The present study examines the coping patterns adopted by the junior college students with respect to stress in the academic area, and to study the gender difference in coping patterns among junior college students. The research was conducted at the Christ College in Bangalore city. A descriptive research design was used for this study. The universe considered for the study was, I PUC and II PUC students, who were studying either in Bachelor of Arts, Science, or Commerce. In the investigation process, a coping checklist with 70 diverse coping pattern, prepared by Rao et al. , [1] was used. The items were scored on a 'Yes'-'No' format and they described a broad range of behavioural, emotional, and cognitive response that may be used to handle stress; and a socio-demographic data sheet was also used. In order to compute the difference between the means of two groups (male and female), frequency, percentage, and t -test were used; and to compare the frequencies of certain variables in the two groups, chi-square was used.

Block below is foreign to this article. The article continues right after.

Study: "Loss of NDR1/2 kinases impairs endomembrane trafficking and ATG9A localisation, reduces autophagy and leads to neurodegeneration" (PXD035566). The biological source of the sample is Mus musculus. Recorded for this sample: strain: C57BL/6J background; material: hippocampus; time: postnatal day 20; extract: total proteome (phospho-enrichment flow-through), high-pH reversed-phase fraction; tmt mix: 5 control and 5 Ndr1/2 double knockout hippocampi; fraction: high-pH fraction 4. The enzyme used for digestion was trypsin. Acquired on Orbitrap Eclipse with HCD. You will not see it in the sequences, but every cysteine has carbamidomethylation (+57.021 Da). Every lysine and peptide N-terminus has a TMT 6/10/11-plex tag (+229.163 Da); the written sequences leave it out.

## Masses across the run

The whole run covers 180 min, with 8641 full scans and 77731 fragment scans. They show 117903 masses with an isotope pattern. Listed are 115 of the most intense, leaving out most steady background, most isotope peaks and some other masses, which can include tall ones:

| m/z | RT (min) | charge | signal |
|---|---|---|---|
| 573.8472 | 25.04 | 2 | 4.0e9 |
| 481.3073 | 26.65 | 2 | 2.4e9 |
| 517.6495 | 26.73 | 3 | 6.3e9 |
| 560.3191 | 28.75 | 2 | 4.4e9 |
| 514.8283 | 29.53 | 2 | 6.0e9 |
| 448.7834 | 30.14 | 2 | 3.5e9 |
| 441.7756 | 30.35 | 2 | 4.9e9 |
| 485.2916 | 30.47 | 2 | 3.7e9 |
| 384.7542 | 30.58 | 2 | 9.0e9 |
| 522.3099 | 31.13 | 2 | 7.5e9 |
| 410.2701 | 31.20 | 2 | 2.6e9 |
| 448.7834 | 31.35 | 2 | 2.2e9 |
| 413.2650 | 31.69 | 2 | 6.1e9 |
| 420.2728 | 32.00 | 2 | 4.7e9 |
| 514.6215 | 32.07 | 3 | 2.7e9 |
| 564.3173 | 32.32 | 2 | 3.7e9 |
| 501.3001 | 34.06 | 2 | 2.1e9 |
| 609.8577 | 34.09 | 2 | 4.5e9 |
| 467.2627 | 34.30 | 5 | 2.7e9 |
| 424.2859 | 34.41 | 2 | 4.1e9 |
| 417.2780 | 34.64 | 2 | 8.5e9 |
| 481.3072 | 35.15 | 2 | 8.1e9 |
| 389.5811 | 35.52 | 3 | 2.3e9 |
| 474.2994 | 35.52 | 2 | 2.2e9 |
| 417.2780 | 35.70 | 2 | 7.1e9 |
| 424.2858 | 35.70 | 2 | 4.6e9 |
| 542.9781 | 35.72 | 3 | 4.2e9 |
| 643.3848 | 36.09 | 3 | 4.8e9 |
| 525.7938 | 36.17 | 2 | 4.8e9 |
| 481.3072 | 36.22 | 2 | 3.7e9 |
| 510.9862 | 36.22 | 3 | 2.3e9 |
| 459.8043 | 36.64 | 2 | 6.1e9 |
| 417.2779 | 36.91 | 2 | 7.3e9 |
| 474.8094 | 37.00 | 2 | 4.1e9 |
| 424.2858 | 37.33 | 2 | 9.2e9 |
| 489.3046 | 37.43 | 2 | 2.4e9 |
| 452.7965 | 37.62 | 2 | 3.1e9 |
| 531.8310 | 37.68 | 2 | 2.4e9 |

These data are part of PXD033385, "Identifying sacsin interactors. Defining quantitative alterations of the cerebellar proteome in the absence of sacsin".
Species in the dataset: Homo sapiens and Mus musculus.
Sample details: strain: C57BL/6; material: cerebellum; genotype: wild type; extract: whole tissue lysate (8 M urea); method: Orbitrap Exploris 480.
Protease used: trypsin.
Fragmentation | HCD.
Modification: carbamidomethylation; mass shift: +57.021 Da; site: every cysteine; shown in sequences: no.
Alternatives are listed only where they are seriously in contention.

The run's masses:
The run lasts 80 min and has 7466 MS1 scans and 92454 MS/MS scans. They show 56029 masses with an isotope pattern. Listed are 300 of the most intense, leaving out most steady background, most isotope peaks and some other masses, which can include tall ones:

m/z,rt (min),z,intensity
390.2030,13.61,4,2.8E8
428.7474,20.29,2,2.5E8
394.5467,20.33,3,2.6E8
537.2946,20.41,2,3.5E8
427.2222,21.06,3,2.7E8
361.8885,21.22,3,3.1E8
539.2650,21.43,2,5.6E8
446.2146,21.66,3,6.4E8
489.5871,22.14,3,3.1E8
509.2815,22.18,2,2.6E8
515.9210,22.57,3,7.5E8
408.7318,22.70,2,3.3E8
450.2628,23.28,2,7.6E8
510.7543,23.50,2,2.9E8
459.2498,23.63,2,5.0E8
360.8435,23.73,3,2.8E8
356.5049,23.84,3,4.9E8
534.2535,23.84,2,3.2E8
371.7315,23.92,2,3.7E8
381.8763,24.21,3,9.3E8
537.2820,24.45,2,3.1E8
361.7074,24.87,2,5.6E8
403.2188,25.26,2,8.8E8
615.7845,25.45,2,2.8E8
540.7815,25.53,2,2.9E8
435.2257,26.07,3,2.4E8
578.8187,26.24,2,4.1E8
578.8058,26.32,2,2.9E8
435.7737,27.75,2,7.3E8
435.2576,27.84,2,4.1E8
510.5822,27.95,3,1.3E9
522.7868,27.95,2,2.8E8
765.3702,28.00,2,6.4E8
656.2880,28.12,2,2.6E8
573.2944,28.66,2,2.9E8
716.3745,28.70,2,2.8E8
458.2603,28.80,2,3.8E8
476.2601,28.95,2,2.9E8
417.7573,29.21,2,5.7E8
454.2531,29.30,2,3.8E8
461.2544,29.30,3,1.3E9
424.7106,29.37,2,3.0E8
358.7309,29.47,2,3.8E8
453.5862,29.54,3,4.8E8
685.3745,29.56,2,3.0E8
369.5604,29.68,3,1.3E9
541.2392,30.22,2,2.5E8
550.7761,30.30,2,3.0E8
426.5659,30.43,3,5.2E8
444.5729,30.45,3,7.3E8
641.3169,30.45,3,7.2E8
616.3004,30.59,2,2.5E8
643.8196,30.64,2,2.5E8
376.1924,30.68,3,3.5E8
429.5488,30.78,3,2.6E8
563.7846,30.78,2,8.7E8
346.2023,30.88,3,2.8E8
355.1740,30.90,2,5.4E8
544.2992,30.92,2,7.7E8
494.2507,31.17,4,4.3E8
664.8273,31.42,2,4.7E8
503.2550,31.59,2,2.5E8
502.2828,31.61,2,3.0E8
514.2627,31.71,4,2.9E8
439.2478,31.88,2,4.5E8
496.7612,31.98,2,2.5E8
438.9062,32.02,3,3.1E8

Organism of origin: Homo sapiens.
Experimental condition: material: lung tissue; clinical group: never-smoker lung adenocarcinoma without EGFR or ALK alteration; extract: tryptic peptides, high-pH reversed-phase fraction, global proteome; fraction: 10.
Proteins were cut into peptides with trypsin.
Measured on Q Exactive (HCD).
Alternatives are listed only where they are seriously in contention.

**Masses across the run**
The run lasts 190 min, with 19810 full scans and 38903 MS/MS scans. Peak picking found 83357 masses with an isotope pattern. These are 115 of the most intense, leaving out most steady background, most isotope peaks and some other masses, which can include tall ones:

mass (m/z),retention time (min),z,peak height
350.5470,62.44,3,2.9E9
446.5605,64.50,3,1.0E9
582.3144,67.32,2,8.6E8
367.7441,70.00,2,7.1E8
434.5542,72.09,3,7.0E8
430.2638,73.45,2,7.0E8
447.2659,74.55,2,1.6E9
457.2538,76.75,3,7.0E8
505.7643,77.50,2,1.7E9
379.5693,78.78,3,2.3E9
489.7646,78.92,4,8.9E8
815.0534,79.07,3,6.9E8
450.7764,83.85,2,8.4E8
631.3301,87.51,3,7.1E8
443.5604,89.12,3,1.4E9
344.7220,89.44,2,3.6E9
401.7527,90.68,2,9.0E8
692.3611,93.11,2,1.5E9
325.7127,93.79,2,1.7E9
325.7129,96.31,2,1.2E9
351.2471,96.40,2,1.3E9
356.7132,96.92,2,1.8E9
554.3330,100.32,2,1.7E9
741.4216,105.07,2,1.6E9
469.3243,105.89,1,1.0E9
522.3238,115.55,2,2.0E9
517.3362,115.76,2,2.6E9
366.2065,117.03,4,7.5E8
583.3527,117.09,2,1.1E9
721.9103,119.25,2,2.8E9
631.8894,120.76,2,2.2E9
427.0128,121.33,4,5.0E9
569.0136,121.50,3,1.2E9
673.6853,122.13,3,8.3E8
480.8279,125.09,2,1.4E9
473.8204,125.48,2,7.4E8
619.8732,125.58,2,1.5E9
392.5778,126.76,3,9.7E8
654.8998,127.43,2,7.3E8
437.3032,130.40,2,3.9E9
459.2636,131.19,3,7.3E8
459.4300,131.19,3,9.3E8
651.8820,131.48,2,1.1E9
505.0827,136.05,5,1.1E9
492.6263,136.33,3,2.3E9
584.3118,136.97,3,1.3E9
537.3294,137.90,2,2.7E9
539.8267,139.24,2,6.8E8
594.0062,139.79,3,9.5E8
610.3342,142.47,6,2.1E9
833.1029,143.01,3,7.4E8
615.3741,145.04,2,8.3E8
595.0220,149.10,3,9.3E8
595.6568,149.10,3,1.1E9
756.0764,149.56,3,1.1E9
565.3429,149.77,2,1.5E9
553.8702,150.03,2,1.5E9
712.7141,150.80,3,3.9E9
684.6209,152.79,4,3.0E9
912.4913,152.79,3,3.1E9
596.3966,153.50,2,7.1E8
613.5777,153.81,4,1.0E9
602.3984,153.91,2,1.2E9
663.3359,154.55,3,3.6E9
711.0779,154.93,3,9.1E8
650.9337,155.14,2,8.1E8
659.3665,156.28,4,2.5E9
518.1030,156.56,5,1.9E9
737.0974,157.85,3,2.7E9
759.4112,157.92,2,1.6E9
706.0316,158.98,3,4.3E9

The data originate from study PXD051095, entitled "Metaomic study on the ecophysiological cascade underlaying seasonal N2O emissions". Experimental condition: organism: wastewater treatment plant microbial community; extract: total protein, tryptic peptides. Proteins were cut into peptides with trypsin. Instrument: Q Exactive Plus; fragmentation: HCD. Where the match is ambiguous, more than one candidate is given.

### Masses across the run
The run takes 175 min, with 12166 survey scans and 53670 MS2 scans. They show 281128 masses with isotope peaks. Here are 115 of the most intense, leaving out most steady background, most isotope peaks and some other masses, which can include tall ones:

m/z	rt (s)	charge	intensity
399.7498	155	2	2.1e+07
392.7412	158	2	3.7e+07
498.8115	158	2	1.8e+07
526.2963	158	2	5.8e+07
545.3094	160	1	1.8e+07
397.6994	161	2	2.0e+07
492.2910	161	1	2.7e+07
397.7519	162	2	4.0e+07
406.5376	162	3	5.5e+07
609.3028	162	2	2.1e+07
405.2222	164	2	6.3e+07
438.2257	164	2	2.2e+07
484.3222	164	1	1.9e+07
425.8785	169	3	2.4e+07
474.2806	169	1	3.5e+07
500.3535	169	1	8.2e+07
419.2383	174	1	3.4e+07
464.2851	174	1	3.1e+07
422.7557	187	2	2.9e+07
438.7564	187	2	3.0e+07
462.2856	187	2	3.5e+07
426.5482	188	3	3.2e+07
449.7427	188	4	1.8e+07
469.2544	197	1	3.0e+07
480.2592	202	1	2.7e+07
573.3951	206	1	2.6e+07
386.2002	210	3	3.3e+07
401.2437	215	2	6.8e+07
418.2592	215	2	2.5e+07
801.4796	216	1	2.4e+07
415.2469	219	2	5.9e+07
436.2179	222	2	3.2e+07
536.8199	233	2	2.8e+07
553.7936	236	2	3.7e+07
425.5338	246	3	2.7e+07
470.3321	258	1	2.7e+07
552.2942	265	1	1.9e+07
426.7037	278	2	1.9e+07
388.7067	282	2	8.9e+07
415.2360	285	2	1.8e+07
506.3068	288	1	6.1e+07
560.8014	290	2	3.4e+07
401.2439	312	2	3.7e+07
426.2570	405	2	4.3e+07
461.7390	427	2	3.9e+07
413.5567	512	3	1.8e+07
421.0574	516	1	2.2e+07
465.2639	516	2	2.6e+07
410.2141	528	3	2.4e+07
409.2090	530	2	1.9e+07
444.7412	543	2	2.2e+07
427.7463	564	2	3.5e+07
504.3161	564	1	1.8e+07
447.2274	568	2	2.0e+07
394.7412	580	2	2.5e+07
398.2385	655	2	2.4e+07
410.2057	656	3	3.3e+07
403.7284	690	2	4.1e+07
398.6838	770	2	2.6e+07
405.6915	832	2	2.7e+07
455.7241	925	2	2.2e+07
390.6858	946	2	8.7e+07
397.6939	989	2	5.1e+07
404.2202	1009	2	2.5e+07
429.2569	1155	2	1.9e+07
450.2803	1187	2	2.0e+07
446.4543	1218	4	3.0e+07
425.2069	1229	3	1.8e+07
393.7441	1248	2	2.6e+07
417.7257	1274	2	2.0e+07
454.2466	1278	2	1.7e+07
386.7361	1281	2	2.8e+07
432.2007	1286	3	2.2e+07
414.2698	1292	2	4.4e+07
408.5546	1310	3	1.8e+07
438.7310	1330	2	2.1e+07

Results and Discussion Top


Socio-demographic profile of college students

The study was conducted on I PUC and II PUC college students. With regard to the socio-demographic characteristics of the college students, it was observed that majority of the students were aged between 17-18 years, and number of females was slightly more than males. With respect to the religion, a majority of the students were Hindu, and the least were Islamic, compared to the students belonging to other religion; because most of the people from Islam do not tend to pursue higher education. With regard to birth order of the child, majority of the students were middle born. A multilingual pattern was seen among the students. It was also noted that, a majority of the respondents spoke other languages at home than Kannada. This proves that respondents' families belong to various states, but they have settled here. It was seen that most of the students were from nuclear families, which is a very common trend in urban areas. With respect to education background, a majority of the students were from well-educated families, with their fathers being postgraduate and mothers being educated up to higher secondary. The studies also revealed that, the fathers of the respondents were businessmen, whereas mothers were housewives. However, approximately one-third of the respondents' mothers were employed.

Coping strategies adopted by college students

The coping strategies adopted by college students with regard to stressful events, i.e., academic area were assessed.